Embryo is subtitled as a medical thriller, but it could as easily be characterized as a romance or even science fiction. It kept me more or less entertained for a day, so it was worth the 99 cents I paid for it. It has its flaws, quite a few of them, in fact. It was much too girly for my taste with Jill, aka Dr. Raney, the main character, swooning over hunky Dr. Lavine and breaking into tears whenever a patient died or lost a baby. She’s an intern in an OB-Gyn unit and there are babies and mothers dying due to strange genetic anomalies. There may be strange experiments going on. The basic premise is an old standard, although the author gives it a new twist or two.
Plausibility isn’t in the cards for this one. Jill can get access to more kinds of information in a day than the entire FBI could in a year with a boatload of subpoenas. No one believes anything she says notwithstanding the evidence shoved in their faces. The doctors, all obstetricians, seem astounded at a detached placenta as though they’d barely heard of it in some obscure textbook even though any parent whose ever taken one of those childbirth classes has read and heard all about them. Jill ventures into, and gets lost in, ancient tunnels under the hospital where she is repeatedly attacked by large men whom she can best in a physical confrontation. You get the idea.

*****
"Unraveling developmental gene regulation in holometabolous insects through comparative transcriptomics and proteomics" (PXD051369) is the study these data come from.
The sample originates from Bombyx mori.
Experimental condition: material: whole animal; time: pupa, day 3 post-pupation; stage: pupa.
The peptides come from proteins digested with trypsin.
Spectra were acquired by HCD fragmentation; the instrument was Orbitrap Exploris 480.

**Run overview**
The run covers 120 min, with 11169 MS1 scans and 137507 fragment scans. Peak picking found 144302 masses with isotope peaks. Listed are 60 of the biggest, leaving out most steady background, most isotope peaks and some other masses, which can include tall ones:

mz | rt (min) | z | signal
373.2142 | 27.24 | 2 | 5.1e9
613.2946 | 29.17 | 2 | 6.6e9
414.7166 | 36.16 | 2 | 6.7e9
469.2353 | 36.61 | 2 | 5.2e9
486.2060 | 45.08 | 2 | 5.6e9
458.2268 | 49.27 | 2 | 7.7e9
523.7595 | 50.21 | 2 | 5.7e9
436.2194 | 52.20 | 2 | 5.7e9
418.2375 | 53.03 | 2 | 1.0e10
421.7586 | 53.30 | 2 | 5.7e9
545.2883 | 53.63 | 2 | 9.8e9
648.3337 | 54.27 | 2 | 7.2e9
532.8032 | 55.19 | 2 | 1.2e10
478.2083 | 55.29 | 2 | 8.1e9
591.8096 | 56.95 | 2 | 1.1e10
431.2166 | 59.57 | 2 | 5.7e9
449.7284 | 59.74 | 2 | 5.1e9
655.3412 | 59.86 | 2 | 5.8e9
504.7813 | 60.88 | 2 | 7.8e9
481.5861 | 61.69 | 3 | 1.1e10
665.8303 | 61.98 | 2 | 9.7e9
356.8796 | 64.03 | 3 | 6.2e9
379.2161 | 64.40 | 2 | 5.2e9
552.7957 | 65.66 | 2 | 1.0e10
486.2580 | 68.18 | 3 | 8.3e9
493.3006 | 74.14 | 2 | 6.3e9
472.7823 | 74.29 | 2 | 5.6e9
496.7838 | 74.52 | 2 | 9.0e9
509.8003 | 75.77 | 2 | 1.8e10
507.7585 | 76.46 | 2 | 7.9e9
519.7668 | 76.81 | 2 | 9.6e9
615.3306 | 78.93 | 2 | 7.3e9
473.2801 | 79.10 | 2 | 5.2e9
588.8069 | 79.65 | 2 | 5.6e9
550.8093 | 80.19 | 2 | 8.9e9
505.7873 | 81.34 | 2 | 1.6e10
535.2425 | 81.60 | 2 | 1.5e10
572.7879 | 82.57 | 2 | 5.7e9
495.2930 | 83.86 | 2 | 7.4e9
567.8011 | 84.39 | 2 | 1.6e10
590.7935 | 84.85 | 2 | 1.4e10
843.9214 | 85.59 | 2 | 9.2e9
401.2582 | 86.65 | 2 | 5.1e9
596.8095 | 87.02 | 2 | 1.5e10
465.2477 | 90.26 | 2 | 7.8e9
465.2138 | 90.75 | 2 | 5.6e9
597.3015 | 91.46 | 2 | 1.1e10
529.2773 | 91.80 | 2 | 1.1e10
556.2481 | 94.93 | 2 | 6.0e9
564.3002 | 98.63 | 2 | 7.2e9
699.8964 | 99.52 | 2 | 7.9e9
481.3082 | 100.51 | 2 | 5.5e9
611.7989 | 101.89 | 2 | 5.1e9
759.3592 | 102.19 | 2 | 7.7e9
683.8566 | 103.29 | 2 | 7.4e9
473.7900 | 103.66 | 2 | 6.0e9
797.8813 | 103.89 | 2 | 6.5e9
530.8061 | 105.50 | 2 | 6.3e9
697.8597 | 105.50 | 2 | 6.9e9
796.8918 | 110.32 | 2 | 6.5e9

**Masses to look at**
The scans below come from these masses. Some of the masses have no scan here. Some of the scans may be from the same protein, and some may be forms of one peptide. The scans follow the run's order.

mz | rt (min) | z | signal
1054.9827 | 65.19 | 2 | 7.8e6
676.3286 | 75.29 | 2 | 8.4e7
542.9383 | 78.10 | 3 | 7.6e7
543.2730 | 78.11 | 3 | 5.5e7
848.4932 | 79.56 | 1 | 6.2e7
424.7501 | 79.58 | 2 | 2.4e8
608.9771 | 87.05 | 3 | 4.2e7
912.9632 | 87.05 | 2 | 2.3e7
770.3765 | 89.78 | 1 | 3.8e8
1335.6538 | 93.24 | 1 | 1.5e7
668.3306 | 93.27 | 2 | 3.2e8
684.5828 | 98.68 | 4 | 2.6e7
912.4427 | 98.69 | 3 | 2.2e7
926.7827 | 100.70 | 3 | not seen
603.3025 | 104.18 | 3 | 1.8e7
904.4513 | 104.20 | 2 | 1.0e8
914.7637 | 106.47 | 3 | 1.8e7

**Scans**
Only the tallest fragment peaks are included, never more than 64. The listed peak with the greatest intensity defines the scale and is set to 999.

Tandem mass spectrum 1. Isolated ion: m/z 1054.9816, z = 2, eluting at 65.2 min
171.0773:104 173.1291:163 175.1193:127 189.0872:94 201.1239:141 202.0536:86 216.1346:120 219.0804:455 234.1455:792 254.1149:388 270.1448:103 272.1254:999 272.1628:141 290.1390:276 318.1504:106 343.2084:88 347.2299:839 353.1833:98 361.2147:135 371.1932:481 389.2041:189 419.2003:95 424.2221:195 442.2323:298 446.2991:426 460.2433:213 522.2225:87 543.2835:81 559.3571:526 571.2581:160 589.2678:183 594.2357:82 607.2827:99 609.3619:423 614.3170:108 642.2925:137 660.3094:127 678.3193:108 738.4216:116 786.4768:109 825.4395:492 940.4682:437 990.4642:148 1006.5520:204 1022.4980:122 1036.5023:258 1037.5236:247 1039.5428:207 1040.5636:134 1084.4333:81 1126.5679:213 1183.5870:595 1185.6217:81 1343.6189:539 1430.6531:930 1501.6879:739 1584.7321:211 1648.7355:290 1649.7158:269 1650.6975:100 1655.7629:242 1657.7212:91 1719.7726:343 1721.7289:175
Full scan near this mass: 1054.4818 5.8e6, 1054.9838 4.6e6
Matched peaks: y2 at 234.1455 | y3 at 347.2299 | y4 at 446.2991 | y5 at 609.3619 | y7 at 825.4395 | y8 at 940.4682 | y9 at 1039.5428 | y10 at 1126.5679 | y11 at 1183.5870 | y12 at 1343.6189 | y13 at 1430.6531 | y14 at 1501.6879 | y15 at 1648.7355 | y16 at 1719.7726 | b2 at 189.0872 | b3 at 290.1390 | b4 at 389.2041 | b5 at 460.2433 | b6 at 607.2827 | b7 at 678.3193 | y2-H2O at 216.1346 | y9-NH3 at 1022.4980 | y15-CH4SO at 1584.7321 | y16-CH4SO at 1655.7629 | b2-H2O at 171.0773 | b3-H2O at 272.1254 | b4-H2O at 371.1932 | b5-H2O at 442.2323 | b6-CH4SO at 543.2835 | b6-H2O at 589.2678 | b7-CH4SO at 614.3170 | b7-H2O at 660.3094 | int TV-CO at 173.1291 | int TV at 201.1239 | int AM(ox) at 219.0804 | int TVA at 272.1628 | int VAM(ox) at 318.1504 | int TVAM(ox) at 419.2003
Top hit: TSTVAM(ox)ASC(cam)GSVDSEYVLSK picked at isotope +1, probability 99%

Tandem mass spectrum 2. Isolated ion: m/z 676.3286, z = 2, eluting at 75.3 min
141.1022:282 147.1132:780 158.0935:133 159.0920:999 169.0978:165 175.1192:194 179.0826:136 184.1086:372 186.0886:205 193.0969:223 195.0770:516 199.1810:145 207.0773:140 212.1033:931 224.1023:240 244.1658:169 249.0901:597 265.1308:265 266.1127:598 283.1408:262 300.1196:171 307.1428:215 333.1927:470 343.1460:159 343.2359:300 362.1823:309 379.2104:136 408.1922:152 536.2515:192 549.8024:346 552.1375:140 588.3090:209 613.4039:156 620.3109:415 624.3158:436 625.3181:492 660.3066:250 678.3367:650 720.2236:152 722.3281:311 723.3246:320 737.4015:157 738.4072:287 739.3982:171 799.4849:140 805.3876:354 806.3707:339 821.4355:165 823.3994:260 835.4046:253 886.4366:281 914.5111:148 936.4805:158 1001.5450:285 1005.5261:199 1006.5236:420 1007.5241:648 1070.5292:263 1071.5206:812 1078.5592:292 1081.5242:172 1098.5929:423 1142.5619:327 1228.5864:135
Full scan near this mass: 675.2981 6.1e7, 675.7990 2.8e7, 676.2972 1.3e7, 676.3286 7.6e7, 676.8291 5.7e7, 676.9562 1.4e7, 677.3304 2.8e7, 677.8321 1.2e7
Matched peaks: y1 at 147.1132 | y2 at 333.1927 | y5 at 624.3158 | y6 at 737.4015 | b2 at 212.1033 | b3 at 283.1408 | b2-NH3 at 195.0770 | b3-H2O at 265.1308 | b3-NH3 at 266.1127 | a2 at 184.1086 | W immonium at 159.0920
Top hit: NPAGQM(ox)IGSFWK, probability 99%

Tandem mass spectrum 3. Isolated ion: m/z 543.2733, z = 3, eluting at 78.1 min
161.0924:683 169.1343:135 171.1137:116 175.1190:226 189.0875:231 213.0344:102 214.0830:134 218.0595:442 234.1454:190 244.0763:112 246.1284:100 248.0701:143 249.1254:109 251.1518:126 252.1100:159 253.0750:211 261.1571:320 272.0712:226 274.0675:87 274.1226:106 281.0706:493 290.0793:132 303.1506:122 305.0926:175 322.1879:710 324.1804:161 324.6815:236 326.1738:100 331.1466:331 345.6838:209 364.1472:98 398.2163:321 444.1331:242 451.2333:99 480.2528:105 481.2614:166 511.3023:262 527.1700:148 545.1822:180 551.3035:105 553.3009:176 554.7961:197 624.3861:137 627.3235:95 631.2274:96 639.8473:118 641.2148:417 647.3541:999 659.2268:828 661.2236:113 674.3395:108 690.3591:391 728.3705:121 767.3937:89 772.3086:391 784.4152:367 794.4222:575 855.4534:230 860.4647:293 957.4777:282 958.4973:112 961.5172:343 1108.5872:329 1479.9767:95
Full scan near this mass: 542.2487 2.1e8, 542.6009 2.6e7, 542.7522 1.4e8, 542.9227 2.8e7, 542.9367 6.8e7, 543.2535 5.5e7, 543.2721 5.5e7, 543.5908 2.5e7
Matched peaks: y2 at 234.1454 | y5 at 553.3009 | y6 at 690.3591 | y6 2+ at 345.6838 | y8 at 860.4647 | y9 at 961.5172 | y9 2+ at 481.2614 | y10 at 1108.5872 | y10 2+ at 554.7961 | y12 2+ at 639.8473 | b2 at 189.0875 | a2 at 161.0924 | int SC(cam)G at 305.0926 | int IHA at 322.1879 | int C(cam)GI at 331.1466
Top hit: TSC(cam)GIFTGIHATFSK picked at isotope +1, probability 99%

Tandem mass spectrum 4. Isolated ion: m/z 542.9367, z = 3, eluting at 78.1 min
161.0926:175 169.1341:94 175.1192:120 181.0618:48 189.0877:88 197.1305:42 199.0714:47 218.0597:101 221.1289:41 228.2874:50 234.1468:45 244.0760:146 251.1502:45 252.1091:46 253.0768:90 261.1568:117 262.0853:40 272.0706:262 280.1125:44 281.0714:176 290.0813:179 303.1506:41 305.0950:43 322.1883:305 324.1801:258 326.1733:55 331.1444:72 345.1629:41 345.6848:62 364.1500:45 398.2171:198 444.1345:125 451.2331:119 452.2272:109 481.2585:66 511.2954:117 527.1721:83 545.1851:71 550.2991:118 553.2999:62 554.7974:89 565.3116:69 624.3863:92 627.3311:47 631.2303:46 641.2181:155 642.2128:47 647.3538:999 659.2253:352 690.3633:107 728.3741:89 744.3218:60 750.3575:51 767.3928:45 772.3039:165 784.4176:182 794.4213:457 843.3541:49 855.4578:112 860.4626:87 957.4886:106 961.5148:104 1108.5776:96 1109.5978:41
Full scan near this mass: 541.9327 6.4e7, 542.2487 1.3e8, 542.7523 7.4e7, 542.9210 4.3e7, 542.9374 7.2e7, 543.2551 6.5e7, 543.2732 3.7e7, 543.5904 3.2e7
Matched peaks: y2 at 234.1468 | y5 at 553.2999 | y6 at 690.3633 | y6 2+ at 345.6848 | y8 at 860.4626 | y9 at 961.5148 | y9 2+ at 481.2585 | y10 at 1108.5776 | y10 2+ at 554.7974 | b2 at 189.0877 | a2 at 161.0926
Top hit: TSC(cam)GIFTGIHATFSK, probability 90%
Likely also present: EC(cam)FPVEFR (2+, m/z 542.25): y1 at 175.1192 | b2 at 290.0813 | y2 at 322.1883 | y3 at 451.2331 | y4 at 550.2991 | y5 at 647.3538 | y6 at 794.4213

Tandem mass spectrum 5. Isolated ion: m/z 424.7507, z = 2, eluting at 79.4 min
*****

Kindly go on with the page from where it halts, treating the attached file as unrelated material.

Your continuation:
The amateurish writing wasn’t bad exactly, just aimed at the poorly-educated teenage girl market. There’s nothing wrong with that, I suppose. I got my money’s worth – barely.